The student accommodation industry is experiencing consolidation through mergers and acquisitions. However, the legacy of a fragmented operational model lingers on. To streamline operations, boost revenue growth and to ensure that set targets are met, property managers and owners must keep an eye on the following KPIs:
1. Student occupancy rates
Occupancy rates for student accommodation are one the key metrics for assessing the operational efficiency and performance of any site or property. Some of the key factors that impact student accommodation occupancy rates are the location of the site, travel facilities, standard of the housing, efficiency of sales & marketing functions, and rental rates (high or low).
The data of year on year growth or decline in the percentage of occupancy can be a powerful tool for measuring the expected cash flows for the near future and for discovering opportunities of growth through development or acquisition of new sites in specific locations.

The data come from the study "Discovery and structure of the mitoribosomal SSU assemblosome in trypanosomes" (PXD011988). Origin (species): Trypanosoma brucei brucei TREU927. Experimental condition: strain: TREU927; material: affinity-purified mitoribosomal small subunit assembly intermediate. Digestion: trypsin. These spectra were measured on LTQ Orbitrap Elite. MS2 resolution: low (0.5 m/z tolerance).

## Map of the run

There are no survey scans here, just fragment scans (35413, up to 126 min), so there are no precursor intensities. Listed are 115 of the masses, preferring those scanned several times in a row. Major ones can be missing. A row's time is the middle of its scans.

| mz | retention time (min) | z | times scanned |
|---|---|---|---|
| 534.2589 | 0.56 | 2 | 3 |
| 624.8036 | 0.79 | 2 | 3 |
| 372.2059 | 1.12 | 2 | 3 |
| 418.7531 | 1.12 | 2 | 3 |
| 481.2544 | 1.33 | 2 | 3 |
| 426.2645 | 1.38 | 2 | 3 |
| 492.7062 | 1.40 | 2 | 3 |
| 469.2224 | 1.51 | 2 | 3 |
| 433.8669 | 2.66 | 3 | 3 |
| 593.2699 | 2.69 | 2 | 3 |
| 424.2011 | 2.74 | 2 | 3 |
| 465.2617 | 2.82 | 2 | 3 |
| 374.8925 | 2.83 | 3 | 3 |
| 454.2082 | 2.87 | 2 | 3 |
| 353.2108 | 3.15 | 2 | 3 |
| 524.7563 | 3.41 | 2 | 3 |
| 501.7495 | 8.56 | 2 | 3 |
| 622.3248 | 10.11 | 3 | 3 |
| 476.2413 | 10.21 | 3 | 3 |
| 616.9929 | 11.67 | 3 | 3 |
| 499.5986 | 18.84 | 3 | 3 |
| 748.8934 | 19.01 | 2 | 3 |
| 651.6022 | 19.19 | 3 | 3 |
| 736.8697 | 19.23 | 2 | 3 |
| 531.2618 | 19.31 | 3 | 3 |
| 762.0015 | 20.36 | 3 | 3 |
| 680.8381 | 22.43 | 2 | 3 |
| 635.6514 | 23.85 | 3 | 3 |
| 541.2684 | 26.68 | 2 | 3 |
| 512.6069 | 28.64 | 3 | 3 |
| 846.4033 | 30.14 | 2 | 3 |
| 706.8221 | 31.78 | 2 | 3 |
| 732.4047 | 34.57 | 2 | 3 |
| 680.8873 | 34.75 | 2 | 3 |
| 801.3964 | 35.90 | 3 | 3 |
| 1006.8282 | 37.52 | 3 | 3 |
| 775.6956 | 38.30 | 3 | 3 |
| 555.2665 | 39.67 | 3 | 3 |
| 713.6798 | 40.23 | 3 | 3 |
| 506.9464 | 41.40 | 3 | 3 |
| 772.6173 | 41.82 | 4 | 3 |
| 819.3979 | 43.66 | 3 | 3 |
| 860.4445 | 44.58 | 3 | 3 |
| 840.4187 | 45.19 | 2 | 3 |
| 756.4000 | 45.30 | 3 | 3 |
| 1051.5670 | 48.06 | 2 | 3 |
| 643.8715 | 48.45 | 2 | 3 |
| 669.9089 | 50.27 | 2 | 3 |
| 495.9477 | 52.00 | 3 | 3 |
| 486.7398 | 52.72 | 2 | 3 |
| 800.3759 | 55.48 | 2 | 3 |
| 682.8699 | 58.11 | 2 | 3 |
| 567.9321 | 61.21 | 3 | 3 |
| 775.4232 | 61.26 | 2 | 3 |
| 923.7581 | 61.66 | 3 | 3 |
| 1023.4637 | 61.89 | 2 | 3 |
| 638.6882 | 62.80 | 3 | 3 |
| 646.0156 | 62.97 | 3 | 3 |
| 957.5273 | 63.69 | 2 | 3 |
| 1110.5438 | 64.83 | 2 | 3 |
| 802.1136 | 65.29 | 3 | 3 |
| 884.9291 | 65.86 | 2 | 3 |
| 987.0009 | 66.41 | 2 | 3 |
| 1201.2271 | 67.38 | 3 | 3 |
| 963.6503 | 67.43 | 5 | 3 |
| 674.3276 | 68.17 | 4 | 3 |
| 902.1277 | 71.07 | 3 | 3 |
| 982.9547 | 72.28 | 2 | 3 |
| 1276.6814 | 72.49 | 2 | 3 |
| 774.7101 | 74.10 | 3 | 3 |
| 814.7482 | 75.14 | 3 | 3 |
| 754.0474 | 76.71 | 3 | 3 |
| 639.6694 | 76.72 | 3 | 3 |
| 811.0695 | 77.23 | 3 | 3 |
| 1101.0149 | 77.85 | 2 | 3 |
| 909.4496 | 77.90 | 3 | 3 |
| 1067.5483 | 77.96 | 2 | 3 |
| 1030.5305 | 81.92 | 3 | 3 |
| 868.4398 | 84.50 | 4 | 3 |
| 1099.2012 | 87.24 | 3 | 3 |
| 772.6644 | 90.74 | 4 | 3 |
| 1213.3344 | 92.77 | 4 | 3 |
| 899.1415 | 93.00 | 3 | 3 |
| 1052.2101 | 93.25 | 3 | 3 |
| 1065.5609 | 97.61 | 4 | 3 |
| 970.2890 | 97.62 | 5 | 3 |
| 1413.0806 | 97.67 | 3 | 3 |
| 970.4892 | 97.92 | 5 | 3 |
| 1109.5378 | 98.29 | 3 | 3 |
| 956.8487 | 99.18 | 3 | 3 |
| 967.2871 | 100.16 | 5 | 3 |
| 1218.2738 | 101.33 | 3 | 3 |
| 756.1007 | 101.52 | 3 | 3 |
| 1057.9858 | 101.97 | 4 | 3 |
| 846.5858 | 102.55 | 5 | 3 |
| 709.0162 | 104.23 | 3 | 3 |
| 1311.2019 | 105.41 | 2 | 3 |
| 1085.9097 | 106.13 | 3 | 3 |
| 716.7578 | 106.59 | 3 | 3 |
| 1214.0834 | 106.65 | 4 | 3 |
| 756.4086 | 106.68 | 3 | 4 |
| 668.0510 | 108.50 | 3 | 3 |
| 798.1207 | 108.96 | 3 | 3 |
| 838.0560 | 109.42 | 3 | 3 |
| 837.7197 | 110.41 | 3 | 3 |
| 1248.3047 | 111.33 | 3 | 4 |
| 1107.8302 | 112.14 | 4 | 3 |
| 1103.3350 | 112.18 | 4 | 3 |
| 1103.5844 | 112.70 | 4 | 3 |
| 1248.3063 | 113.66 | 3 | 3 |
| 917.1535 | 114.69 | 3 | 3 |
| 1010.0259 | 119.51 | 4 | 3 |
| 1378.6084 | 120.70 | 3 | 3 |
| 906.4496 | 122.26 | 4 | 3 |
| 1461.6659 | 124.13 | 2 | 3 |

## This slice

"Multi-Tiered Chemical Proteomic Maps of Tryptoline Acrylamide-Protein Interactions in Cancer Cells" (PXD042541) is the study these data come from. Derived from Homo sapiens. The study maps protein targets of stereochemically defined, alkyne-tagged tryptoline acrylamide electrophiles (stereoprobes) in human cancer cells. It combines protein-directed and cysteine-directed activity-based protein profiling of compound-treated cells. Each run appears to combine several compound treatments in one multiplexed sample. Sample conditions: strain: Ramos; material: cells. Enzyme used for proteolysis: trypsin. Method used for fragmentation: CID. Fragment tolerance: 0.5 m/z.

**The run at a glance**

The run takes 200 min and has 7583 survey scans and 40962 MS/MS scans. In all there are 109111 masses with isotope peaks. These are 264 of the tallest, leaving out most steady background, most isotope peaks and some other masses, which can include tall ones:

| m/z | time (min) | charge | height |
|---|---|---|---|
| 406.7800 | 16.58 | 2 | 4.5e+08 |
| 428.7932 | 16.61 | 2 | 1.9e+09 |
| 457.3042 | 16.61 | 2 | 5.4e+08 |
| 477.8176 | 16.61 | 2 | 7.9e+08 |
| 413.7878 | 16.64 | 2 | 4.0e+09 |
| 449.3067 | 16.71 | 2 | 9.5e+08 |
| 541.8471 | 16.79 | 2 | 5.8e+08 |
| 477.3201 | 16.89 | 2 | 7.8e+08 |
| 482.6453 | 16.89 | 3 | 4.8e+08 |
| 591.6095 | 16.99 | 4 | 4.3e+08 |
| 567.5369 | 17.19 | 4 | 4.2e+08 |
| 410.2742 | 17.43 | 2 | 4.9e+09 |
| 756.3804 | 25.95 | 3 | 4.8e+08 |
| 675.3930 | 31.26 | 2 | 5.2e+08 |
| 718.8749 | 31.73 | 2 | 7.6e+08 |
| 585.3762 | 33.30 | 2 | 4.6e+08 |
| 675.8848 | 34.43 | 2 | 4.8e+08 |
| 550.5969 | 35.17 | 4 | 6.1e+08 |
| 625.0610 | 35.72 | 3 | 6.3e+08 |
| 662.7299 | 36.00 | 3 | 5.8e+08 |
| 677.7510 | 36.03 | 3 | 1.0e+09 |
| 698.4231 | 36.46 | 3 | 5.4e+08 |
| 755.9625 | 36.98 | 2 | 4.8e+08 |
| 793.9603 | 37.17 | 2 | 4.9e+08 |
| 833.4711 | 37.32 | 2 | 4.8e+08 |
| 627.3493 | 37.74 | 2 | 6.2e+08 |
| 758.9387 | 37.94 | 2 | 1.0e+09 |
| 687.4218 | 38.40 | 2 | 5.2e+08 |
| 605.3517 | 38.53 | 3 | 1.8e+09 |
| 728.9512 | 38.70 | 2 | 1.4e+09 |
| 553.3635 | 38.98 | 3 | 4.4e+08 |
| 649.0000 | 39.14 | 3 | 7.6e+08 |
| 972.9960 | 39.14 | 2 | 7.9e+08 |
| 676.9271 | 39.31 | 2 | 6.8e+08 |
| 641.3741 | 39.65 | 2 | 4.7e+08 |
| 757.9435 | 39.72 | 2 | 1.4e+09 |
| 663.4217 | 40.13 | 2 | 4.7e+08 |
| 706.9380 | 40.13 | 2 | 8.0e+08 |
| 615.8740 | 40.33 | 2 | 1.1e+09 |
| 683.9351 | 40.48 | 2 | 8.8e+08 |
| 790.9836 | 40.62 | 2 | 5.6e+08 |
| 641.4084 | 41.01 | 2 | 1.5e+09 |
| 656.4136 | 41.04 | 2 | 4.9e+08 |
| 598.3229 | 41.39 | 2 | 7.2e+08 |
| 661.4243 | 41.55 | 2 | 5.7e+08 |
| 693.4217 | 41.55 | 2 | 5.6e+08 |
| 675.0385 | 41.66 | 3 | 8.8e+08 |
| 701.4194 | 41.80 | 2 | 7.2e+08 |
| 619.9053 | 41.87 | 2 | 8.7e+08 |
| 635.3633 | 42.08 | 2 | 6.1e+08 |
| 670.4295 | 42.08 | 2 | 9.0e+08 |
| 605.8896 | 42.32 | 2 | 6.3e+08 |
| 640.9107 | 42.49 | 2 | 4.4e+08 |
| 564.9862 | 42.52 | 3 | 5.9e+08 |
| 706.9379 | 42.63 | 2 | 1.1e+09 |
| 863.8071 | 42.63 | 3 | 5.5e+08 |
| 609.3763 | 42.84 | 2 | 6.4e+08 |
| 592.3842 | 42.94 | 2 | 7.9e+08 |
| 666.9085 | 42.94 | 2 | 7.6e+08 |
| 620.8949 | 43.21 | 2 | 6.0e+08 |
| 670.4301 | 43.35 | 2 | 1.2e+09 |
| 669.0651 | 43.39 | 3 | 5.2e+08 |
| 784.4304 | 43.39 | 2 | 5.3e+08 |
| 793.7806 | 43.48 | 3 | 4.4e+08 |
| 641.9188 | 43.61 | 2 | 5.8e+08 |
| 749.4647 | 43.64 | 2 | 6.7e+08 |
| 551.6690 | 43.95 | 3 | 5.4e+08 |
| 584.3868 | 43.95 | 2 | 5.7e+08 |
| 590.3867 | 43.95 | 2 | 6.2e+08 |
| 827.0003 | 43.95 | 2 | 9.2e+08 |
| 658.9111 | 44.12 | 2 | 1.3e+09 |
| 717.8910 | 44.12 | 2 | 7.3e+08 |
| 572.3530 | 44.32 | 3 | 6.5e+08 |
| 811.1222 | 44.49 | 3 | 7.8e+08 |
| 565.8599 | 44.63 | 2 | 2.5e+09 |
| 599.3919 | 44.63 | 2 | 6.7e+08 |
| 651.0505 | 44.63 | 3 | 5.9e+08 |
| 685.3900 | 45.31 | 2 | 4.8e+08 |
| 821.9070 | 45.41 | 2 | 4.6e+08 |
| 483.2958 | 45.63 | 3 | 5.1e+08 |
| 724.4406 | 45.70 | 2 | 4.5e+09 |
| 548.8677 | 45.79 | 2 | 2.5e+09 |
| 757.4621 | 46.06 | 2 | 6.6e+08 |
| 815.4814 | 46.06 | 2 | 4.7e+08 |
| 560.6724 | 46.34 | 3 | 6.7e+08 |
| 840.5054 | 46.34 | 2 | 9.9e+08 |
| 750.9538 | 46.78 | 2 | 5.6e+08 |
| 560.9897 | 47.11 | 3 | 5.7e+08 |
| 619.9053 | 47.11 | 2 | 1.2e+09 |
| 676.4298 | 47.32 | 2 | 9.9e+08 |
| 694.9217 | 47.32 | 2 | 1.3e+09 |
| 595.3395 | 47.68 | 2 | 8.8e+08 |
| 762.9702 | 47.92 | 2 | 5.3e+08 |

2. Cost of turnover
The average contract for private student living in the UK is 44-45 weeks. Apart from the vacancy losses, preparing the vacated property includes the cost of apartment preparation, marketing & advertising, utilities and more. One of the best ways to reduce average-days-to-lease is to win renewals of contract from the students; another effective approach is winning new tenants for a short or medium term summer accommodation.
3. Cost of repair and maintenance
Student tenants have a reputation of being harder on apartments than other tenants. Over the course of a year, the need for all kinds of repairs and maintenance will arise. Finding out the exact spending on this line item can be instrumental in uncovering avoidable expenses.
For example, if you manage a large portfolio of properties, but the repair and maintenance is contracted or subcontracted to local firms, a comparative analysis can help you identify spending that is way above the average. Based on the insights you glean from the data, you could decide to try a different maintenance company for a specific location, or contract the work for all the locations to the one maintenance provider that has proven trustworthy and cost-effective.
4. Student satisfaction